Ergo Product Spotlight
8″ Chef Knife Crimson SH Straight Handle
The New Crimson SH (Straight Handle) 8″ Chef knife is designed with a comfort handle and tapered bolster. Ergo Chef designed this for the tradition knife lover while sticking to our precision blades and heat treat process for longer edge life. The blade steel is made in Germany for unmatched quality and precision ground and finely honed to perfection. The handle is crafted with G10 (Fiberglass Resin) which is deemed the worlds strongest handle material by many.
The beautiful look is created to mimic wood grain without the maintenance of wood. Lifetime Warranty. Order yours today & discover the Ergo Chef difference! Just click the link below.
Till next time,
Mike StaibThe Lowdown on Gluten Free & The Chew’s Carla Hall…
Hi and welcome to the first Chop Talk of 2015. We’re excited this year with some new products and happenings here at Ergo. We’ll have more on that later on in 2015. Starting off this year since everyone likes a good list, in our first Food Tricks & Kitchen Tips we’ve compiled a pretty cool selection of phrases heard in professional kitchens everywhere. From Amuse-Bouche to Velouté, we cover the Language of the Kitchen. Next up is a Chef’s Spotlight on Food Network’s Sandwich King, Jeff Mauro. Jeff graciously gives us a recipe for a decadent Jalapeno Popper Grilled Cheese Sandwich as well. We are proud to announce to new product for 2015. Last month we debuted our new Juicer, this month, Ergo is bringing you Crimson Series Straight Handled Chef’s Knives for you traditionalists out there. Enjoy!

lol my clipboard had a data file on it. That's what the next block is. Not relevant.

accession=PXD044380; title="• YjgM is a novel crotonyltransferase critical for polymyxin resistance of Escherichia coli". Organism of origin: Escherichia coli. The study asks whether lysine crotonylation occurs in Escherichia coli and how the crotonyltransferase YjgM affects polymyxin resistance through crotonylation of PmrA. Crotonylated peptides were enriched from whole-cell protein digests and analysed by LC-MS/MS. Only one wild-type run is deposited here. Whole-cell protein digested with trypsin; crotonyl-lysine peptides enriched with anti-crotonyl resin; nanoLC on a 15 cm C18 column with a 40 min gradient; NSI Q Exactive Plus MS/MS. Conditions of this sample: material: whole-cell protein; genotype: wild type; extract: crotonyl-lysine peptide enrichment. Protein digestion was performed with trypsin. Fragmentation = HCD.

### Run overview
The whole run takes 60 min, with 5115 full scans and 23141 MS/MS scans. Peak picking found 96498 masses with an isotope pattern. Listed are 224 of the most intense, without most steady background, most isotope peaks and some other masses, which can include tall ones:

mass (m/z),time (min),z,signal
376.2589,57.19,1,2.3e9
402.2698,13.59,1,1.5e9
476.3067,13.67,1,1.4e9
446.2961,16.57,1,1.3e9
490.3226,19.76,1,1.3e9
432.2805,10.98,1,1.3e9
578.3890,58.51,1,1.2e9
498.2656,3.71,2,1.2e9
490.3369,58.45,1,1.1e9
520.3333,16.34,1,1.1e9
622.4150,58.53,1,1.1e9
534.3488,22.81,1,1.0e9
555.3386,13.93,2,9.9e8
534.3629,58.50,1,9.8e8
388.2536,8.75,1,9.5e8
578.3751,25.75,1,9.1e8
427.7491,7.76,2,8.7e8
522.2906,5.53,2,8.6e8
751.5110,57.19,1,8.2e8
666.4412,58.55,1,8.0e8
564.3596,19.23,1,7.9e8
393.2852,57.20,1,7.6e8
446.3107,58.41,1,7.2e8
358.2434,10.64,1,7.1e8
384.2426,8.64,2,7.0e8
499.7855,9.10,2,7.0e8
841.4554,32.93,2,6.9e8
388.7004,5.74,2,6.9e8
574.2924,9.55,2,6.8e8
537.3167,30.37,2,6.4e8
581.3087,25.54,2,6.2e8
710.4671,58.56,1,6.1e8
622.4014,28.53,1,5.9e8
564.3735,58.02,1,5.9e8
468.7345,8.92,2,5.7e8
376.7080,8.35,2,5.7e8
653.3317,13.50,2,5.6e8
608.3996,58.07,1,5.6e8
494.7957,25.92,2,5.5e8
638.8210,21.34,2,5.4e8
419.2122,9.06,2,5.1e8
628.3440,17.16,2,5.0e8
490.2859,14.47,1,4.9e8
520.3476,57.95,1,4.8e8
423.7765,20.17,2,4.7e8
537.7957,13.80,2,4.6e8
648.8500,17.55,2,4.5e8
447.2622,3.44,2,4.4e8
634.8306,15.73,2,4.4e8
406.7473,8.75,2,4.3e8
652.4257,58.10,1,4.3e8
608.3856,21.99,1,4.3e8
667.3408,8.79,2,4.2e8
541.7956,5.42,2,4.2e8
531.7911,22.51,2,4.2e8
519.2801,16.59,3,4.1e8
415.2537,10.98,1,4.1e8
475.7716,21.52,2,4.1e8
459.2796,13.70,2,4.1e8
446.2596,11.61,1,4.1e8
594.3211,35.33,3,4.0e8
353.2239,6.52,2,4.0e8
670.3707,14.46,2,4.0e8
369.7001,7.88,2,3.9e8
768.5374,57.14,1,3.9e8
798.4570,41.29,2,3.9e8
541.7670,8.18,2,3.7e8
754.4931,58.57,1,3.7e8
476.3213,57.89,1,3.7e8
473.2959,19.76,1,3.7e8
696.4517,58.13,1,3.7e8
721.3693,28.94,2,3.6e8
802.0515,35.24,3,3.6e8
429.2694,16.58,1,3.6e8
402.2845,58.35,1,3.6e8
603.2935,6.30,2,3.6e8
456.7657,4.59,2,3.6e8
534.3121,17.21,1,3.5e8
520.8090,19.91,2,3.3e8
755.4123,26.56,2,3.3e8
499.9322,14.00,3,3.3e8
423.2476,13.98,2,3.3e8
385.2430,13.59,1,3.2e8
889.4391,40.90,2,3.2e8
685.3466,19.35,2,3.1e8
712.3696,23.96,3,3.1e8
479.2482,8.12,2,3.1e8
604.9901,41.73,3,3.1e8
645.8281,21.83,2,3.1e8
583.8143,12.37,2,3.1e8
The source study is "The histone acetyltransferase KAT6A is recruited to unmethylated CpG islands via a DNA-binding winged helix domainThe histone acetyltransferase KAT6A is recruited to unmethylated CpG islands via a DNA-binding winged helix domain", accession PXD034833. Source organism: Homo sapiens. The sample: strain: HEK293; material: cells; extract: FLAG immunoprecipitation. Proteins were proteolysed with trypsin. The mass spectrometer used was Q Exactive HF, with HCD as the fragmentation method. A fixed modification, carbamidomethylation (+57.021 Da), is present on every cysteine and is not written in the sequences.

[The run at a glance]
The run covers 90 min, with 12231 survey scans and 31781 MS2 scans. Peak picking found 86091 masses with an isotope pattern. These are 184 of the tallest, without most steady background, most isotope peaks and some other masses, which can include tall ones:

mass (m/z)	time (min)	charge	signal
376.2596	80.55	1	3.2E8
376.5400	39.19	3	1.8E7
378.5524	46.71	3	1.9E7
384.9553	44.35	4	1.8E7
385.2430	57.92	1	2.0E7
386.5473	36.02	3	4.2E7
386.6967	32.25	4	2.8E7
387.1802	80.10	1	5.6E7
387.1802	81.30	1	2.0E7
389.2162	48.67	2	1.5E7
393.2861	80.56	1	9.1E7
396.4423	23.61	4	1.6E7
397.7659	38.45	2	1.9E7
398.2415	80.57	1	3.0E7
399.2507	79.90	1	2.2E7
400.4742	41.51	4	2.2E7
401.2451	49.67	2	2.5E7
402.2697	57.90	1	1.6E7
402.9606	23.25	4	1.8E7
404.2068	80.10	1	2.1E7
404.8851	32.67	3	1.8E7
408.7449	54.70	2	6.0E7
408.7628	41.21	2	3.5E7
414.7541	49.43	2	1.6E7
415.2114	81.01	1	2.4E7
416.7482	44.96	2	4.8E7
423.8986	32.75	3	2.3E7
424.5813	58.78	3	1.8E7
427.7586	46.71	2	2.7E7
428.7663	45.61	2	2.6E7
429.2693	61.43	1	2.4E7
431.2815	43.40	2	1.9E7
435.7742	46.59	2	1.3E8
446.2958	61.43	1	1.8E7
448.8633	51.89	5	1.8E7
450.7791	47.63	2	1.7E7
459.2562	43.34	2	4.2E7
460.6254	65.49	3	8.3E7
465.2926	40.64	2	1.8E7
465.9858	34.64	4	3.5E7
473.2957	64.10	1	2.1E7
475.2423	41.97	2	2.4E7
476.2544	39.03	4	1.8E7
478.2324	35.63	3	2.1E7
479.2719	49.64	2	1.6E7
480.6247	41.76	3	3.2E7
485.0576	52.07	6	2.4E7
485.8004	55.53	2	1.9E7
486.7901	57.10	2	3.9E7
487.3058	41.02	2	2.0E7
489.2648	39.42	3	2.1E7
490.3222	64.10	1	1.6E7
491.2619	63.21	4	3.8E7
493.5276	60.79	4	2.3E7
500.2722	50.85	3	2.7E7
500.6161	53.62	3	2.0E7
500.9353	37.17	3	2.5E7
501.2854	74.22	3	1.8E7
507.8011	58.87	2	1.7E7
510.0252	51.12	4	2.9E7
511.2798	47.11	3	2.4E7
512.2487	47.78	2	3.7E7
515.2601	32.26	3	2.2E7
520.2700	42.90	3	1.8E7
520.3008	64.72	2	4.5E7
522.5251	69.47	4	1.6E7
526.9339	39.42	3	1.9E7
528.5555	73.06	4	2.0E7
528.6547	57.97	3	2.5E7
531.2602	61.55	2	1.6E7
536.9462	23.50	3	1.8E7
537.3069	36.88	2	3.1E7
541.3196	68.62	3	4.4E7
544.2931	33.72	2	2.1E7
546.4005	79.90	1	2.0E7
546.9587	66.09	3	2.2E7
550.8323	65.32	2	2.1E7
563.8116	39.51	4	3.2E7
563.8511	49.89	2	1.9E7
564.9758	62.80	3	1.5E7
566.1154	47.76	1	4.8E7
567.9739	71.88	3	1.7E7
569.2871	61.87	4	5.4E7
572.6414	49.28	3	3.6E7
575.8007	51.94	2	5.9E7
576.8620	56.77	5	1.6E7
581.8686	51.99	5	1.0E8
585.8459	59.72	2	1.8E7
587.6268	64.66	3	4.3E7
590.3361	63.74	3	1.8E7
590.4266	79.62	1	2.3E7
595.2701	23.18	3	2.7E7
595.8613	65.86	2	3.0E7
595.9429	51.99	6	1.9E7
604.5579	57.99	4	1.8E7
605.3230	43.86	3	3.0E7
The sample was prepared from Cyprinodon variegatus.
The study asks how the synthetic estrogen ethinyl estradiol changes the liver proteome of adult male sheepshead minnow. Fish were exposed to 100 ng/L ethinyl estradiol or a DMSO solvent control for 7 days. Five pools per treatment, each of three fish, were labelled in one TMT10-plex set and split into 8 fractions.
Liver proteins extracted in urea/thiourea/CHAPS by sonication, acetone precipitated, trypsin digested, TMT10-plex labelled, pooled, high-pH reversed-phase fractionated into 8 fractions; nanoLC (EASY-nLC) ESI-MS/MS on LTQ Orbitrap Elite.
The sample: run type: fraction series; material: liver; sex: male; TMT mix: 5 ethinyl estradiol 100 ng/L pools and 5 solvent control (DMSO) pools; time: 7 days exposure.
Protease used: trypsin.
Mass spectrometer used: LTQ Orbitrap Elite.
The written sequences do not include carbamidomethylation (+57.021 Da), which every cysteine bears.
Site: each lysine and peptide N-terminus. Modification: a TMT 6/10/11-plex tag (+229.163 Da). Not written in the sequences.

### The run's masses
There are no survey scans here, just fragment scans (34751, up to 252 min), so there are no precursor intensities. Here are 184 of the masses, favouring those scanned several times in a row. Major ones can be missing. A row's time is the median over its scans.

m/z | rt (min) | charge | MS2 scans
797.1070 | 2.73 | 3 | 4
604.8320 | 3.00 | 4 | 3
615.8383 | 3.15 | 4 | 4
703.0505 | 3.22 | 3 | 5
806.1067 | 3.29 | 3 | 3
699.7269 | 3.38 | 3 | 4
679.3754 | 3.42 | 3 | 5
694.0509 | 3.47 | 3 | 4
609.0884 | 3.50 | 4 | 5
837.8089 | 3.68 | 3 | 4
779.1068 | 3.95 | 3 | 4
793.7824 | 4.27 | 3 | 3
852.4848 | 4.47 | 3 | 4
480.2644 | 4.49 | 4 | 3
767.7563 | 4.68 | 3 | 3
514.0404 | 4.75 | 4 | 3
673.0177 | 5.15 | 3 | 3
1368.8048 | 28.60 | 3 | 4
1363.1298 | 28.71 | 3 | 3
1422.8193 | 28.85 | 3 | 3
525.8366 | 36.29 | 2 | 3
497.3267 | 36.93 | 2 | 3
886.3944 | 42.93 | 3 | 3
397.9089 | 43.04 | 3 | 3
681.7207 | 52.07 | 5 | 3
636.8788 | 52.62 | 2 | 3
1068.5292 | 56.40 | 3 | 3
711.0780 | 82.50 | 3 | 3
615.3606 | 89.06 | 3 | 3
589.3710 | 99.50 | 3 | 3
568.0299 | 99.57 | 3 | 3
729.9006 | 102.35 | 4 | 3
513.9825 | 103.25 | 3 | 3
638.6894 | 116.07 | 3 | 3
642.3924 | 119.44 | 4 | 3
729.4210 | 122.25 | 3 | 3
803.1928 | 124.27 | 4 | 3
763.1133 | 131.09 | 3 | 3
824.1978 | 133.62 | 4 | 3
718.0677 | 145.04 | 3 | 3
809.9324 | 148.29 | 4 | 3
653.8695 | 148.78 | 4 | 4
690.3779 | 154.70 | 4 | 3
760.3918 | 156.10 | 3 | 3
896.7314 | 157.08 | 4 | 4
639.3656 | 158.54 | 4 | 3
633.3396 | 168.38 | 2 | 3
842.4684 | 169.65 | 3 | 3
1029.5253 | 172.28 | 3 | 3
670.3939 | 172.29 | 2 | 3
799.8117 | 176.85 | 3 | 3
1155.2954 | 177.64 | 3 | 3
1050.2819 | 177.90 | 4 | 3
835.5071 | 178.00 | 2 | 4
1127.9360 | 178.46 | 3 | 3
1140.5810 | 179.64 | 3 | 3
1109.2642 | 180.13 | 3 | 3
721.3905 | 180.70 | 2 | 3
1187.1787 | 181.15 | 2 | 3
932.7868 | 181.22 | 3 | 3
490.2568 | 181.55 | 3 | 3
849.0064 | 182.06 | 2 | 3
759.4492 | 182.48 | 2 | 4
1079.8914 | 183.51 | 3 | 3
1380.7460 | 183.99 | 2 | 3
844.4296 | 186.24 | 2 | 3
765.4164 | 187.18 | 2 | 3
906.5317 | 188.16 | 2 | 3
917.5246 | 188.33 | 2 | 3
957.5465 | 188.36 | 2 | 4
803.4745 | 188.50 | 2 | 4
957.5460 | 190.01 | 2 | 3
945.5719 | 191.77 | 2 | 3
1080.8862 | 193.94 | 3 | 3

Food Tricks & Kitchen Tips:
The Language Of The Kitchen…contibuted by Louis S. Luzzo
To some, the language of the professional kitchen is like a second tounge. I have heard it described as “the linguistic abnormalities that sometimes ascribe themselves to the professional, and/or commercial kitchens” In this edition of Food Tricks & Kitchen Tips, #FTKT, we’ll explore and explain the phrases, definitions and concepts in relation to cheffing and working in a commercial kitchen. This way , the next time you receive a Tourchon, you’ll know what your getting! Following is a list of words and definitions. Some words you need to know. Some you probably should know. Some are just fun to know. Then there are the ones you want to know, in order just to show off. Secondly, because everybody loves a good list. Third is because in order to be a complete chef in your own kitchen, cooking, interpreting recipes and mastering the techniques, you need to be able to understand what’s being asked of you by a particular cookbook or chef’s recipe. Enjoy!